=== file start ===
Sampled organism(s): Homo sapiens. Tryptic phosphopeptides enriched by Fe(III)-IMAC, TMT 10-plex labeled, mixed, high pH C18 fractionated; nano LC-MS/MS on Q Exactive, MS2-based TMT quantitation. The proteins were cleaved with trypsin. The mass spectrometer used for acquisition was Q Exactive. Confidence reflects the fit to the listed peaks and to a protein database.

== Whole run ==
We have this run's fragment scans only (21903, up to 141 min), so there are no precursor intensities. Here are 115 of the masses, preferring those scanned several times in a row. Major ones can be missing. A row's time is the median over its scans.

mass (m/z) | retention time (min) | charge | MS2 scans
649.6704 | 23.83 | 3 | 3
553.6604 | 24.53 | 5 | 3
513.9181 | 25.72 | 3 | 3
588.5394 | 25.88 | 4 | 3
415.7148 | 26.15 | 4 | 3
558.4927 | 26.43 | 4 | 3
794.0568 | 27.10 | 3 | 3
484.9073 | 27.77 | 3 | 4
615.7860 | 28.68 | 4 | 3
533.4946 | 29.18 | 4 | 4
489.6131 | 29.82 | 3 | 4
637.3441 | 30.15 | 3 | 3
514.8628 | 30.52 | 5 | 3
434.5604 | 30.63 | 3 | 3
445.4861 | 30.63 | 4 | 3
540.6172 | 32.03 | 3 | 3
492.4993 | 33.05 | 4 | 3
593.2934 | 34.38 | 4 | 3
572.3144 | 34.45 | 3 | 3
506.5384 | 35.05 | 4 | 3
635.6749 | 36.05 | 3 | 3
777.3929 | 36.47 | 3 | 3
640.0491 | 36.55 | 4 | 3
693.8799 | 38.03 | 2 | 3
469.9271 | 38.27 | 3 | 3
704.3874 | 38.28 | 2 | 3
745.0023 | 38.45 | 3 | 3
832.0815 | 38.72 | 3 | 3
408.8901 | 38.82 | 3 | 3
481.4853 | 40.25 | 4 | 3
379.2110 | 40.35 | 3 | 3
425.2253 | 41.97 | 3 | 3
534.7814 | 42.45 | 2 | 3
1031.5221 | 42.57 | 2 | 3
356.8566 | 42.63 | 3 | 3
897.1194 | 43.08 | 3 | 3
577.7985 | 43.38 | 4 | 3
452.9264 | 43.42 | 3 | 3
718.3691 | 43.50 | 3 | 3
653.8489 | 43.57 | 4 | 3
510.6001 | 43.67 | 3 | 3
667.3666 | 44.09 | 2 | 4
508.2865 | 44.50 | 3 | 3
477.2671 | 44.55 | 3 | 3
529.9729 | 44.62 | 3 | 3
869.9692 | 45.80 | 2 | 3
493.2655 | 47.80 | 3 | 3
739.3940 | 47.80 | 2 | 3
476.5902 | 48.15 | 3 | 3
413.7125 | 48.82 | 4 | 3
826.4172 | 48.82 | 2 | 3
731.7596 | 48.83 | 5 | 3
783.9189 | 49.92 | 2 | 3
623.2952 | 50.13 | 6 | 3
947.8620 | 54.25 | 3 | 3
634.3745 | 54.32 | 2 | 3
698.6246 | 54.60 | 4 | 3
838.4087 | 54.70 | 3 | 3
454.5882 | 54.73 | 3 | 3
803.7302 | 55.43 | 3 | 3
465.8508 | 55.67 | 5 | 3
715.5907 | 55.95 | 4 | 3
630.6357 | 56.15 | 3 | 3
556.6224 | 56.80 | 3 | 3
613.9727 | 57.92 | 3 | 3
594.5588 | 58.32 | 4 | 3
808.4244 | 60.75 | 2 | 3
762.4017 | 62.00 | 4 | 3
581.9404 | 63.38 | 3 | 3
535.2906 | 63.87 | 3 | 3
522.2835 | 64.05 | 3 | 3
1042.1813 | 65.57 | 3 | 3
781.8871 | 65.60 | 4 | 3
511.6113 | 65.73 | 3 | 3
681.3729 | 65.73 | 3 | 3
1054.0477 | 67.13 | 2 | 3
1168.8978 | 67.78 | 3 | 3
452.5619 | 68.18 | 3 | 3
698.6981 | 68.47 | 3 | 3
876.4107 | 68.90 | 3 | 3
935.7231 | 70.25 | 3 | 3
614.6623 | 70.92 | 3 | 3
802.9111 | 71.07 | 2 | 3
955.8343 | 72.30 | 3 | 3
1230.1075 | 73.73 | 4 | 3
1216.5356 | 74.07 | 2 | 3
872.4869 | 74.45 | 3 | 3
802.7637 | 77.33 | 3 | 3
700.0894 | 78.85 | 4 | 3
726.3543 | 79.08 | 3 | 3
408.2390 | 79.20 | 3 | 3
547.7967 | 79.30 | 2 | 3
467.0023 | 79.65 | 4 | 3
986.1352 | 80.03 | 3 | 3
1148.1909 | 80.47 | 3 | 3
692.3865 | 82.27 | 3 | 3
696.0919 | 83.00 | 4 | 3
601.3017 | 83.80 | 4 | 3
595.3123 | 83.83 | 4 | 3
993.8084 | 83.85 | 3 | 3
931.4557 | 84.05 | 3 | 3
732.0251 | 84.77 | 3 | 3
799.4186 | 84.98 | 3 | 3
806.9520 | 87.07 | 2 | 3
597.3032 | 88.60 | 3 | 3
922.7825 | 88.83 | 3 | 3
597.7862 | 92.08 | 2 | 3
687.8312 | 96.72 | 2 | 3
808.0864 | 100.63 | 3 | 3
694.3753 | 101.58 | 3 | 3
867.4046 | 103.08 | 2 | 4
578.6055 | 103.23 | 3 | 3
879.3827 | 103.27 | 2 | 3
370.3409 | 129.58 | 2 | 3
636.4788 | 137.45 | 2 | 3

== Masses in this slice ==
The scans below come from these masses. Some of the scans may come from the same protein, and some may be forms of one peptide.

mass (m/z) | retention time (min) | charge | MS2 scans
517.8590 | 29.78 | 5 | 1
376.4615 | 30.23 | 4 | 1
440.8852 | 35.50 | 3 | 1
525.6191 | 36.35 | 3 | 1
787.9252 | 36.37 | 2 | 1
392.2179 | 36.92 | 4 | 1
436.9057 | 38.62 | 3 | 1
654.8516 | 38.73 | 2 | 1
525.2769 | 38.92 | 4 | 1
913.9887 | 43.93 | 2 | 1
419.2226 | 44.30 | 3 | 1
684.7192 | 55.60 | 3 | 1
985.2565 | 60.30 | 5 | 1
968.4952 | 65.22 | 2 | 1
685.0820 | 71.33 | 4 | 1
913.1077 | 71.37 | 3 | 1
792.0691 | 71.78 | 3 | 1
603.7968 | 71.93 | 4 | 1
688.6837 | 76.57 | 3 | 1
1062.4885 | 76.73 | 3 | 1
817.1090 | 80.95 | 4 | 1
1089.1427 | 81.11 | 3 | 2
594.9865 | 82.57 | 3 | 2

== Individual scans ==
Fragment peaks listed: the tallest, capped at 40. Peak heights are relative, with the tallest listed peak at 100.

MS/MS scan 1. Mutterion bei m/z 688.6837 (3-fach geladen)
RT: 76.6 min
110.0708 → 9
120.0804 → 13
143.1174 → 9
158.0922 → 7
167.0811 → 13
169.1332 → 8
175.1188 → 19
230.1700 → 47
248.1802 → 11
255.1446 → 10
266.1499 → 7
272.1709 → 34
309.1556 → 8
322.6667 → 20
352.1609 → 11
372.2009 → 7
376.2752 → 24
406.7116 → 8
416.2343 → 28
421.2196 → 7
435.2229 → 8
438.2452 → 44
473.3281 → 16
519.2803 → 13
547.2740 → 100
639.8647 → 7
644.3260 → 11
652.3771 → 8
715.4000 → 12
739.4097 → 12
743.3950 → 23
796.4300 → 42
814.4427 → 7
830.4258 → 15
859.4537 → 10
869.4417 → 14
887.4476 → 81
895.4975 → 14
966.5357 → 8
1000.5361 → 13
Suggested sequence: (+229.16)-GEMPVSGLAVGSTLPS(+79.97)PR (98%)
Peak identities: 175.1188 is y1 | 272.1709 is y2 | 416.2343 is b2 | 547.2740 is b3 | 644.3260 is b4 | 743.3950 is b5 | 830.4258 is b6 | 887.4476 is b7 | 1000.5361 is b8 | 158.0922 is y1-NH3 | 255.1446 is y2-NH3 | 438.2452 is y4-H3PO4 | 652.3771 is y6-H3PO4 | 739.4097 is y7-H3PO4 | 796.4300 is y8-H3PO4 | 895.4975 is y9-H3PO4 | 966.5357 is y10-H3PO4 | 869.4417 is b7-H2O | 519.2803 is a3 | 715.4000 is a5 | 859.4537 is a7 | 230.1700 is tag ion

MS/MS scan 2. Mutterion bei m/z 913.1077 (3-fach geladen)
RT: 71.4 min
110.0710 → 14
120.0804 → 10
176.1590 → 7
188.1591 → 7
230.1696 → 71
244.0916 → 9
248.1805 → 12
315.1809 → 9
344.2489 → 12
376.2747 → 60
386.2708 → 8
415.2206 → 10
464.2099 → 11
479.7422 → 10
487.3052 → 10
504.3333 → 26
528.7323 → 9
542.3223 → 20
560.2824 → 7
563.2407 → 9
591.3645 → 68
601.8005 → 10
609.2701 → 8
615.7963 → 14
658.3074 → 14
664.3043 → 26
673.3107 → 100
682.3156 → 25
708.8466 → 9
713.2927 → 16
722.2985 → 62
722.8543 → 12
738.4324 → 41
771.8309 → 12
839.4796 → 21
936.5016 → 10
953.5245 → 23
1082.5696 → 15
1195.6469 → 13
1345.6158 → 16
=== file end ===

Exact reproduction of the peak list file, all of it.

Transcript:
Sampled organism(s): Homo sapiens. Tryptic phosphopeptides enriched by Fe(III)-IMAC, TMT 10-plex labeled, mixed, high pH C18 fractionated; nano LC-MS/MS on Q Exactive, MS2-based TMT quantitation. The proteins were cleaved with trypsin. The mass spectrometer used for acquisition was Q Exactive. Confidence reflects the fit to the listed peaks and to a protein database.

== Whole run ==
We have this run's fragment scans only (21903, up to 141 min), so there are no precursor intensities. Here are 115 of the masses, preferring those scanned several times in a row. Major ones can be missing. A row's time is the median over its scans.

mass (m/z) | retention time (min) | charge | MS2 scans
649.6704 | 23.83 | 3 | 3
553.6604 | 24.53 | 5 | 3
513.9181 | 25.72 | 3 | 3
588.5394 | 25.88 | 4 | 3
415.7148 | 26.15 | 4 | 3
558.4927 | 26.43 | 4 | 3
794.0568 | 27.10 | 3 | 3
484.9073 | 27.77 | 3 | 4
615.7860 | 28.68 | 4 | 3
533.4946 | 29.18 | 4 | 4
489.6131 | 29.82 | 3 | 4
637.3441 | 30.15 | 3 | 3
514.8628 | 30.52 | 5 | 3
434.5604 | 30.63 | 3 | 3
445.4861 | 30.63 | 4 | 3
540.6172 | 32.03 | 3 | 3
492.4993 | 33.05 | 4 | 3
593.2934 | 34.38 | 4 | 3
572.3144 | 34.45 | 3 | 3
506.5384 | 35.05 | 4 | 3
635.6749 | 36.05 | 3 | 3
777.3929 | 36.47 | 3 | 3
640.0491 | 36.55 | 4 | 3
693.8799 | 38.03 | 2 | 3
469.9271 | 38.27 | 3 | 3
704.3874 | 38.28 | 2 | 3
745.0023 | 38.45 | 3 | 3
832.0815 | 38.72 | 3 | 3
408.8901 | 38.82 | 3 | 3
481.4853 | 40.25 | 4 | 3
379.2110 | 40.35 | 3 | 3
425.2253 | 41.97 | 3 | 3
534.7814 | 42.45 | 2 | 3
1031.5221 | 42.57 | 2 | 3
356.8566 | 42.63 | 3 | 3
897.1194 | 43.08 | 3 | 3
577.7985 | 43.38 | 4 | 3
452.9264 | 43.42 | 3 | 3
718.3691 | 43.50 | 3 | 3
653.8489 | 43.57 | 4 | 3
510.6001 | 43.67 | 3 | 3
667.3666 | 44.09 | 2 | 4
508.2865 | 44.50 | 3 | 3
477.2671 | 44.55 | 3 | 3
529.9729 | 44.62 | 3 | 3
869.9692 | 45.80 | 2 | 3
493.2655 | 47.80 | 3 | 3
739.3940 | 47.80 | 2 | 3
476.5902 | 48.15 | 3 | 3
413.7125 | 48.82 | 4 | 3
826.4172 | 48.82 | 2 | 3
731.7596 | 48.83 | 5 | 3
783.9189 | 49.92 | 2 | 3
623.2952 | 50.13 | 6 | 3
947.8620 | 54.25 | 3 | 3
634.3745 | 54.32 | 2 | 3
698.6246 | 54.60 | 4 | 3
838.4087 | 54.70 | 3 | 3
454.5882 | 54.73 | 3 | 3
803.7302 | 55.43 | 3 | 3
465.8508 | 55.67 | 5 | 3
715.5907 | 55.95 | 4 | 3
630.6357 | 56.15 | 3 | 3
556.6224 | 56.80 | 3 | 3
613.9727 | 57.92 | 3 | 3
594.5588 | 58.32 | 4 | 3
808.4244 | 60.75 | 2 | 3
762.4017 | 62.00 | 4 | 3
581.9404 | 63.38 | 3 | 3
535.2906 | 63.87 | 3 | 3
522.2835 | 64.05 | 3 | 3
1042.1813 | 65.57 | 3 | 3
781.8871 | 65.60 | 4 | 3
511.6113 | 65.73 | 3 | 3
681.3729 | 65.73 | 3 | 3
1054.0477 | 67.13 | 2 | 3
1168.8978 | 67.78 | 3 | 3
452.5619 | 68.18 | 3 | 3
698.6981 | 68.47 | 3 | 3
876.4107 | 68.90 | 3 | 3
935.7231 | 70.25 | 3 | 3
614.6623 | 70.92 | 3 | 3
802.9111 | 71.07 | 2 | 3
955.8343 | 72.30 | 3 | 3
1230.1075 | 73.73 | 4 | 3
1216.5356 | 74.07 | 2 | 3
872.4869 | 74.45 | 3 | 3
802.7637 | 77.33 | 3 | 3
700.0894 | 78.85 | 4 | 3
726.3543 | 79.08 | 3 | 3
408.2390 | 79.20 | 3 | 3
547.7967 | 79.30 | 2 | 3
467.0023 | 79.65 | 4 | 3
986.1352 | 80.03 | 3 | 3
1148.1909 | 80.47 | 3 | 3
692.3865 | 82.27 | 3 | 3
696.0919 | 83.00 | 4 | 3
601.3017 | 83.80 | 4 | 3
595.3123 | 83.83 | 4 | 3
993.8084 | 83.85 | 3 | 3
931.4557 | 84.05 | 3 | 3
732.0251 | 84.77 | 3 | 3
799.4186 | 84.98 | 3 | 3
806.9520 | 87.07 | 2 | 3
597.3032 | 88.60 | 3 | 3
922.7825 | 88.83 | 3 | 3
597.7862 | 92.08 | 2 | 3
687.8312 | 96.72 | 2 | 3
808.0864 | 100.63 | 3 | 3
694.3753 | 101.58 | 3 | 3
867.4046 | 103.08 | 2 | 4
578.6055 | 103.23 | 3 | 3
879.3827 | 103.27 | 2 | 3
370.3409 | 129.58 | 2 | 3
636.4788 | 137.45 | 2 | 3

== Masses in this slice ==
The scans below come from these masses. Some of the scans may come from the same protein, and some may be forms of one peptide.

mass (m/z) | retention time (min) | charge | MS2 scans
517.8590 | 29.78 | 5 | 1
376.4615 | 30.23 | 4 | 1
440.8852 | 35.50 | 3 | 1
525.6191 | 36.35 | 3 | 1
787.9252 | 36.37 | 2 | 1
392.2179 | 36.92 | 4 | 1
436.9057 | 38.62 | 3 | 1
654.8516 | 38.73 | 2 | 1
525.2769 | 38.92 | 4 | 1
913.9887 | 43.93 | 2 | 1
419.2226 | 44.30 | 3 | 1
684.7192 | 55.60 | 3 | 1
985.2565 | 60.30 | 5 | 1
968.4952 | 65.22 | 2 | 1
685.0820 | 71.33 | 4 | 1
913.1077 | 71.37 | 3 | 1
792.0691 | 71.78 | 3 | 1
603.7968 | 71.93 | 4 | 1
688.6837 | 76.57 | 3 | 1
1062.4885 | 76.73 | 3 | 1
817.1090 | 80.95 | 4 | 1
1089.1427 | 81.11 | 3 | 2
594.9865 | 82.57 | 3 | 2

== Individual scans ==
Fragment peaks listed: the tallest, capped at 40. Peak heights are relative, with the tallest listed peak at 100.

MS/MS scan 1. Mutterion bei m/z 688.6837 (3-fach geladen)
RT: 76.6 min
110.0708 → 9
120.0804 → 13
143.1174 → 9
158.0922 → 7
167.0811 → 13
169.1332 → 8
175.1188 → 19
230.1700 → 47
248.1802 → 11
255.1446 → 10
266.1499 → 7
272.1709 → 34
309.1556 → 8
322.6667 → 20
352.1609 → 11
372.2009 → 7
376.2752 → 24
406.7116 → 8
416.2343 → 28
421.2196 → 7
435.2229 → 8
438.2452 → 44
473.3281 → 16
519.2803 → 13
547.2740 → 100
639.8647 → 7
644.3260 → 11
652.3771 → 8
715.4000 → 12
739.4097 → 12
743.3950 → 23
796.4300 → 42
814.4427 → 7
830.4258 → 15
859.4537 → 10
869.4417 → 14
887.4476 → 81
895.4975 → 14
966.5357 → 8
1000.5361 → 13
Suggested sequence: (+229.16)-GEMPVSGLAVGSTLPS(+79.97)PR (98%)
Peak identities: 175.1188 is y1 | 272.1709 is y2 | 416.2343 is b2 | 547.2740 is b3 | 644.3260 is b4 | 743.3950 is b5 | 830.4258 is b6 | 887.4476 is b7 | 1000.5361 is b8 | 158.0922 is y1-NH3 | 255.1446 is y2-NH3 | 438.2452 is y4-H3PO4 | 652.3771 is y6-H3PO4 | 739.4097 is y7-H3PO4 | 796.4300 is y8-H3PO4 | 895.4975 is y9-H3PO4 | 966.5357 is y10-H3PO4 | 869.4417 is b7-H2O | 519.2803 is a3 | 715.4000 is a5 | 859.4537 is a7 | 230.1700 is tag ion

MS/MS scan 2. Mutterion bei m/z 913.1077 (3-fach geladen)
RT: 71.4 min
110.0710 → 14
120.0804 → 10
176.1590 → 7
188.1591 → 7
230.1696 → 71
244.0916 → 9
248.1805 → 12
315.1809 → 9
344.2489 → 12
376.2747 → 60
386.2708 → 8
415.2206 → 10
464.2099 → 11
479.7422 → 10
487.3052 → 10
504.3333 → 26
528.7323 → 9
542.3223 → 20
560.2824 → 7
563.2407 → 9
591.3645 → 68
601.8005 → 10
609.2701 → 8
615.7963 → 14
658.3074 → 14
664.3043 → 26
673.3107 → 100
682.3156 → 25
708.8466 → 9
713.2927 → 16
722.2985 → 62
722.8543 → 12
738.4324 → 41
771.8309 → 12
839.4796 → 21
936.5016 → 10
953.5245 → 23
1082.5696 → 15
1195.6469 → 13
1345.6158 → 16